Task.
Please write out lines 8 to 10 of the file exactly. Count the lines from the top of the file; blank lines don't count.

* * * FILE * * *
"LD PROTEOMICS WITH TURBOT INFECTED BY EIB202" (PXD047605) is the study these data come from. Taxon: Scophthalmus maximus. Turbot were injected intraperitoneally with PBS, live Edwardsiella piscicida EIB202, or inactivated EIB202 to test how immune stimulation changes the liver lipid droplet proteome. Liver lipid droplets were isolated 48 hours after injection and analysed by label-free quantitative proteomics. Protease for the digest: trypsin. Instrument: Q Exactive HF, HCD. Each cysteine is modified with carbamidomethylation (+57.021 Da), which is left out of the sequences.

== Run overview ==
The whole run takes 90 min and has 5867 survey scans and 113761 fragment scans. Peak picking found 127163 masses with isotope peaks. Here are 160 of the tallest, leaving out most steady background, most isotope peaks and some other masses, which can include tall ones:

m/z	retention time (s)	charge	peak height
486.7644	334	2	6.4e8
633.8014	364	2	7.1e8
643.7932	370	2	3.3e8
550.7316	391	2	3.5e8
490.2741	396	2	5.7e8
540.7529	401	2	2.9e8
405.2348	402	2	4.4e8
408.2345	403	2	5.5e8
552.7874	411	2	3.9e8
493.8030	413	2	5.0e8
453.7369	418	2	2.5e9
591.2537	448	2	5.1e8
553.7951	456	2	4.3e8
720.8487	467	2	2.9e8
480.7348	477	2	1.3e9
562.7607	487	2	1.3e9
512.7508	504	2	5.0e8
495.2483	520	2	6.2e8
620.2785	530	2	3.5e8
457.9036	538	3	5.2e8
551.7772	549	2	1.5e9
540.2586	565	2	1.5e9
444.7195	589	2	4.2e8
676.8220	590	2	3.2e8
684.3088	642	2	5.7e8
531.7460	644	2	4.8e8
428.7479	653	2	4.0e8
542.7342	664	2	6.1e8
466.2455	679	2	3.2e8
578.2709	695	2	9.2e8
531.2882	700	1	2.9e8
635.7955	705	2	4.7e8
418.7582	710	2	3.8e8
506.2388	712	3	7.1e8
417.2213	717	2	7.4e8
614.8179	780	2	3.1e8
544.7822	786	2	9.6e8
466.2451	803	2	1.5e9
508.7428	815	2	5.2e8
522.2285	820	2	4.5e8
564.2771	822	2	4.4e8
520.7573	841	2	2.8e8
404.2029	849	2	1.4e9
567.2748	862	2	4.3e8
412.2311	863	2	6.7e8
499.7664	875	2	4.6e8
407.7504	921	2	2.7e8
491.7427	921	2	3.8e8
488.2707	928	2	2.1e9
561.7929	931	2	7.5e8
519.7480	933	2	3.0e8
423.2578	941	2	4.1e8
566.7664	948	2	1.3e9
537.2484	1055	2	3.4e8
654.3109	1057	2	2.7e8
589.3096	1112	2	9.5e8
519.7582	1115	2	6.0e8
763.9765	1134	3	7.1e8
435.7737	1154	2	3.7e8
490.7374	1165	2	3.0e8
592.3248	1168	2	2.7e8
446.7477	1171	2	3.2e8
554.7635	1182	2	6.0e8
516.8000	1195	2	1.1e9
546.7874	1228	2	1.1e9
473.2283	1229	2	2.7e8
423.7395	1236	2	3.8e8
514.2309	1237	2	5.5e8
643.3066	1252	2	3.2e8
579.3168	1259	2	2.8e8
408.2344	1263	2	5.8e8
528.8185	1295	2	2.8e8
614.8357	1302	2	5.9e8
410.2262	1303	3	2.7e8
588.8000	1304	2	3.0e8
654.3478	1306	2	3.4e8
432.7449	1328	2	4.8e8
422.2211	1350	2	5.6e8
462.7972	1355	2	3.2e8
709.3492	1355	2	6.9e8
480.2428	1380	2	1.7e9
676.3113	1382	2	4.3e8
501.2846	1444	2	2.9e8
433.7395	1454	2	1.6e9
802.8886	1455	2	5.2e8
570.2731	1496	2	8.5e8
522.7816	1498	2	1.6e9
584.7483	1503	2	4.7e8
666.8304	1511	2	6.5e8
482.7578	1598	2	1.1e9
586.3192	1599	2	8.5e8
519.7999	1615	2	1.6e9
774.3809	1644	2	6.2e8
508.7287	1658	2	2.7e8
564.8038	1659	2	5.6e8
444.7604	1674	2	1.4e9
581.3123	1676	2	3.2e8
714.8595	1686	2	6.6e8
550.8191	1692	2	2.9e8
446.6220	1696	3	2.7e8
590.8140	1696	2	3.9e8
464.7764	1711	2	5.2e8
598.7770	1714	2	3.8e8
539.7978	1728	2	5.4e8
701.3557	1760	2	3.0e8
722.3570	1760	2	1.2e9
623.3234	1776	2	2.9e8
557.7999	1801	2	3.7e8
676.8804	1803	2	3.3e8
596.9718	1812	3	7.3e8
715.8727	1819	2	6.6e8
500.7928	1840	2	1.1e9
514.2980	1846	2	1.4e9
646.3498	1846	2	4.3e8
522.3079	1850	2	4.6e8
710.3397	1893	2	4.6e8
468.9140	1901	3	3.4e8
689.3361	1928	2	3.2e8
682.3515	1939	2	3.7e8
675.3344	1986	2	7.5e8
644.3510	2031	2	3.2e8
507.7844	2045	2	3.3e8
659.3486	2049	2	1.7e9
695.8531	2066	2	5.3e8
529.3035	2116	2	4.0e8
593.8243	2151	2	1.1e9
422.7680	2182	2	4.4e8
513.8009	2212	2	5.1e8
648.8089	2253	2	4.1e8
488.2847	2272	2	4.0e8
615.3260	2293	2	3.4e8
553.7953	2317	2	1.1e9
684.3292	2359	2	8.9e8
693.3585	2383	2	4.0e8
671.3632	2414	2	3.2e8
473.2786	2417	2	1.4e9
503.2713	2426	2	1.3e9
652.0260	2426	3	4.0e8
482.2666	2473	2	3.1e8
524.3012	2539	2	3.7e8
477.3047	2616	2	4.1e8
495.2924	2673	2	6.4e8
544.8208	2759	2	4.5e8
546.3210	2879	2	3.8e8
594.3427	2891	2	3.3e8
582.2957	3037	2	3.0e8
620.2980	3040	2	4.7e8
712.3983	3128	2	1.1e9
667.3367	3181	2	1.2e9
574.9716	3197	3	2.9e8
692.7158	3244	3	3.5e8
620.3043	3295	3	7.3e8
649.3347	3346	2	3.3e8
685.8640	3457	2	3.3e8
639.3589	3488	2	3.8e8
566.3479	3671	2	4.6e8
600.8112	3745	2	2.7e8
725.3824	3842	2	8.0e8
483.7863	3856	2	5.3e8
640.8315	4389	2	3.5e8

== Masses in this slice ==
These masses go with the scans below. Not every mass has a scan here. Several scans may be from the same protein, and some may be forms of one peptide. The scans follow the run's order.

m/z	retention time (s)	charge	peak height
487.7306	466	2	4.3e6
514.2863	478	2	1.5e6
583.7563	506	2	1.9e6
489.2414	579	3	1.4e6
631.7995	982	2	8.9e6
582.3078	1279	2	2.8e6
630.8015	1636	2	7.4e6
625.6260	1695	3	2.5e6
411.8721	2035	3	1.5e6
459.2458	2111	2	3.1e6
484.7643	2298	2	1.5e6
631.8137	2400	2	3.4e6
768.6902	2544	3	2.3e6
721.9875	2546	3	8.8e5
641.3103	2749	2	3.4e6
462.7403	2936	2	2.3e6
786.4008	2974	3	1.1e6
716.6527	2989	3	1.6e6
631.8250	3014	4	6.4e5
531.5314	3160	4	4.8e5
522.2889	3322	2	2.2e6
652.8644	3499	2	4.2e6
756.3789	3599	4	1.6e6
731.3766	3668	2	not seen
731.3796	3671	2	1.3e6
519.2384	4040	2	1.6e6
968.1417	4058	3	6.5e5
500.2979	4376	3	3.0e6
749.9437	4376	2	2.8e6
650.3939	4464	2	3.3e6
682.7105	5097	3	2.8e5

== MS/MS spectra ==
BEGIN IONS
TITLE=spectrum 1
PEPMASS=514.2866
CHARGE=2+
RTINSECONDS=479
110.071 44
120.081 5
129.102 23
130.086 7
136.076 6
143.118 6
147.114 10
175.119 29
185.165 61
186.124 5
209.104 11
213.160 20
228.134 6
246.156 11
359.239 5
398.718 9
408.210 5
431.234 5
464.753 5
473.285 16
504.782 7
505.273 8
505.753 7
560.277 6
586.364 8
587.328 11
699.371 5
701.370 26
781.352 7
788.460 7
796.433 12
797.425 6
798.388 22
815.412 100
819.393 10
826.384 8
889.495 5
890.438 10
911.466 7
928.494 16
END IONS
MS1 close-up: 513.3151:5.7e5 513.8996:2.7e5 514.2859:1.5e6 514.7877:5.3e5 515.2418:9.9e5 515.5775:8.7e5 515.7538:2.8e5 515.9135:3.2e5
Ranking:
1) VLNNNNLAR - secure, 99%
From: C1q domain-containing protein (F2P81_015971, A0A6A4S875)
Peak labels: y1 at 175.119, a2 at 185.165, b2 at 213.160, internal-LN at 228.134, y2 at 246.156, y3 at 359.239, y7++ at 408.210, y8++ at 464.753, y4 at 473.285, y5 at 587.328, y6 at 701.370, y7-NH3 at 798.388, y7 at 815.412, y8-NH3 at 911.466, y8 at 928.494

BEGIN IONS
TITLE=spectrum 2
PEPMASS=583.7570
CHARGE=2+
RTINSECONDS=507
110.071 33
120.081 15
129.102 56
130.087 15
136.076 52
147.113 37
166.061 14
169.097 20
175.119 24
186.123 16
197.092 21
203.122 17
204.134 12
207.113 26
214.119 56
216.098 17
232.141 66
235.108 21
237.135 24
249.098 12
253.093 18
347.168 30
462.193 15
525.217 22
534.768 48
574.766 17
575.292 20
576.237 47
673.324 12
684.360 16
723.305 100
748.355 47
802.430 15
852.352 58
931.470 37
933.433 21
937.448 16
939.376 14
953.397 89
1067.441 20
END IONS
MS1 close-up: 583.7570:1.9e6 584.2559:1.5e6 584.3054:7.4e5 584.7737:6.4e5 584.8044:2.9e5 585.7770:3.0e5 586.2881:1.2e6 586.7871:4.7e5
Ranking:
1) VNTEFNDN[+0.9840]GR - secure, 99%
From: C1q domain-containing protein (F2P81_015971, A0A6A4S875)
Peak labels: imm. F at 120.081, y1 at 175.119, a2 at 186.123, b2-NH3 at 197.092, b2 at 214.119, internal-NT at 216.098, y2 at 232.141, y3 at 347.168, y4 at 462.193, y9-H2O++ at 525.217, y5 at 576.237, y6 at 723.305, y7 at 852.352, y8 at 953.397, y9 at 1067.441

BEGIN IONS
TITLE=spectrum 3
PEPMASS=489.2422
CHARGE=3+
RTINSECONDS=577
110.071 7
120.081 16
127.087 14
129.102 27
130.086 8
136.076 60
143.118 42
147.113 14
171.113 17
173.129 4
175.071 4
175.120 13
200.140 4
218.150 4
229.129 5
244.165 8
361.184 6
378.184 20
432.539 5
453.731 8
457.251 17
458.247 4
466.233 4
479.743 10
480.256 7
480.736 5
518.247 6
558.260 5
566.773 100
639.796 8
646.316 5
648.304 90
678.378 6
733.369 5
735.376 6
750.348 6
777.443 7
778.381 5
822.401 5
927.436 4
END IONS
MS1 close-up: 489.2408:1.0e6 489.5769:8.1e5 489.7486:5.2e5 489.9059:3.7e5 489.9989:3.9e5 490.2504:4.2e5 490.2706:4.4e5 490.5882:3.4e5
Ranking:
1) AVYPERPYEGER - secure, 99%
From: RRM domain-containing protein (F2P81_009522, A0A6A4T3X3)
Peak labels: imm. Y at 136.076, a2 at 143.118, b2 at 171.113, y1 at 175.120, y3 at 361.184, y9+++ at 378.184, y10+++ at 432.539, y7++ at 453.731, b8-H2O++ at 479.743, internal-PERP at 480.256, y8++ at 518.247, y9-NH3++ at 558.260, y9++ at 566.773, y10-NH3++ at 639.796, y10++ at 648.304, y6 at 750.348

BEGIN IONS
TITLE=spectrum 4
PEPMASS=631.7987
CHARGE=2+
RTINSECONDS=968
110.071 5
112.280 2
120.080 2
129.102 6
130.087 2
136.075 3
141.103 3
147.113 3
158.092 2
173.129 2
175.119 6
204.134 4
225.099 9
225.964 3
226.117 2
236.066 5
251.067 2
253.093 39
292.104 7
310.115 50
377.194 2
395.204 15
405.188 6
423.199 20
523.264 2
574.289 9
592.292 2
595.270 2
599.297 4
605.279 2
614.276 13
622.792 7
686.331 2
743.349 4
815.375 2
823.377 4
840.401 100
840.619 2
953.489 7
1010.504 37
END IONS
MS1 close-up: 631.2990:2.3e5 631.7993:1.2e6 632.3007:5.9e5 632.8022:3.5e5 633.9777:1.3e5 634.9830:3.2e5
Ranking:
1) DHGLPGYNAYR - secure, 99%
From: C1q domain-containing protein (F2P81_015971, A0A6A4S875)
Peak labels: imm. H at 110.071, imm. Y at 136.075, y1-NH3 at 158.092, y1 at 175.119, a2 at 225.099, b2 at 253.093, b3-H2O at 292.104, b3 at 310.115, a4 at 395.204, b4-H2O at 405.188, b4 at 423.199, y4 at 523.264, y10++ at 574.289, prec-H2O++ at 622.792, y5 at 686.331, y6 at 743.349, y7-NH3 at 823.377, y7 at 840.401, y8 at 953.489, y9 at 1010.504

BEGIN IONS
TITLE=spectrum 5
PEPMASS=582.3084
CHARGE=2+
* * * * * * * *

550.7316	391	2	3.5e8
490.2741	396	2	5.7e8
540.7529	401	2	2.9e8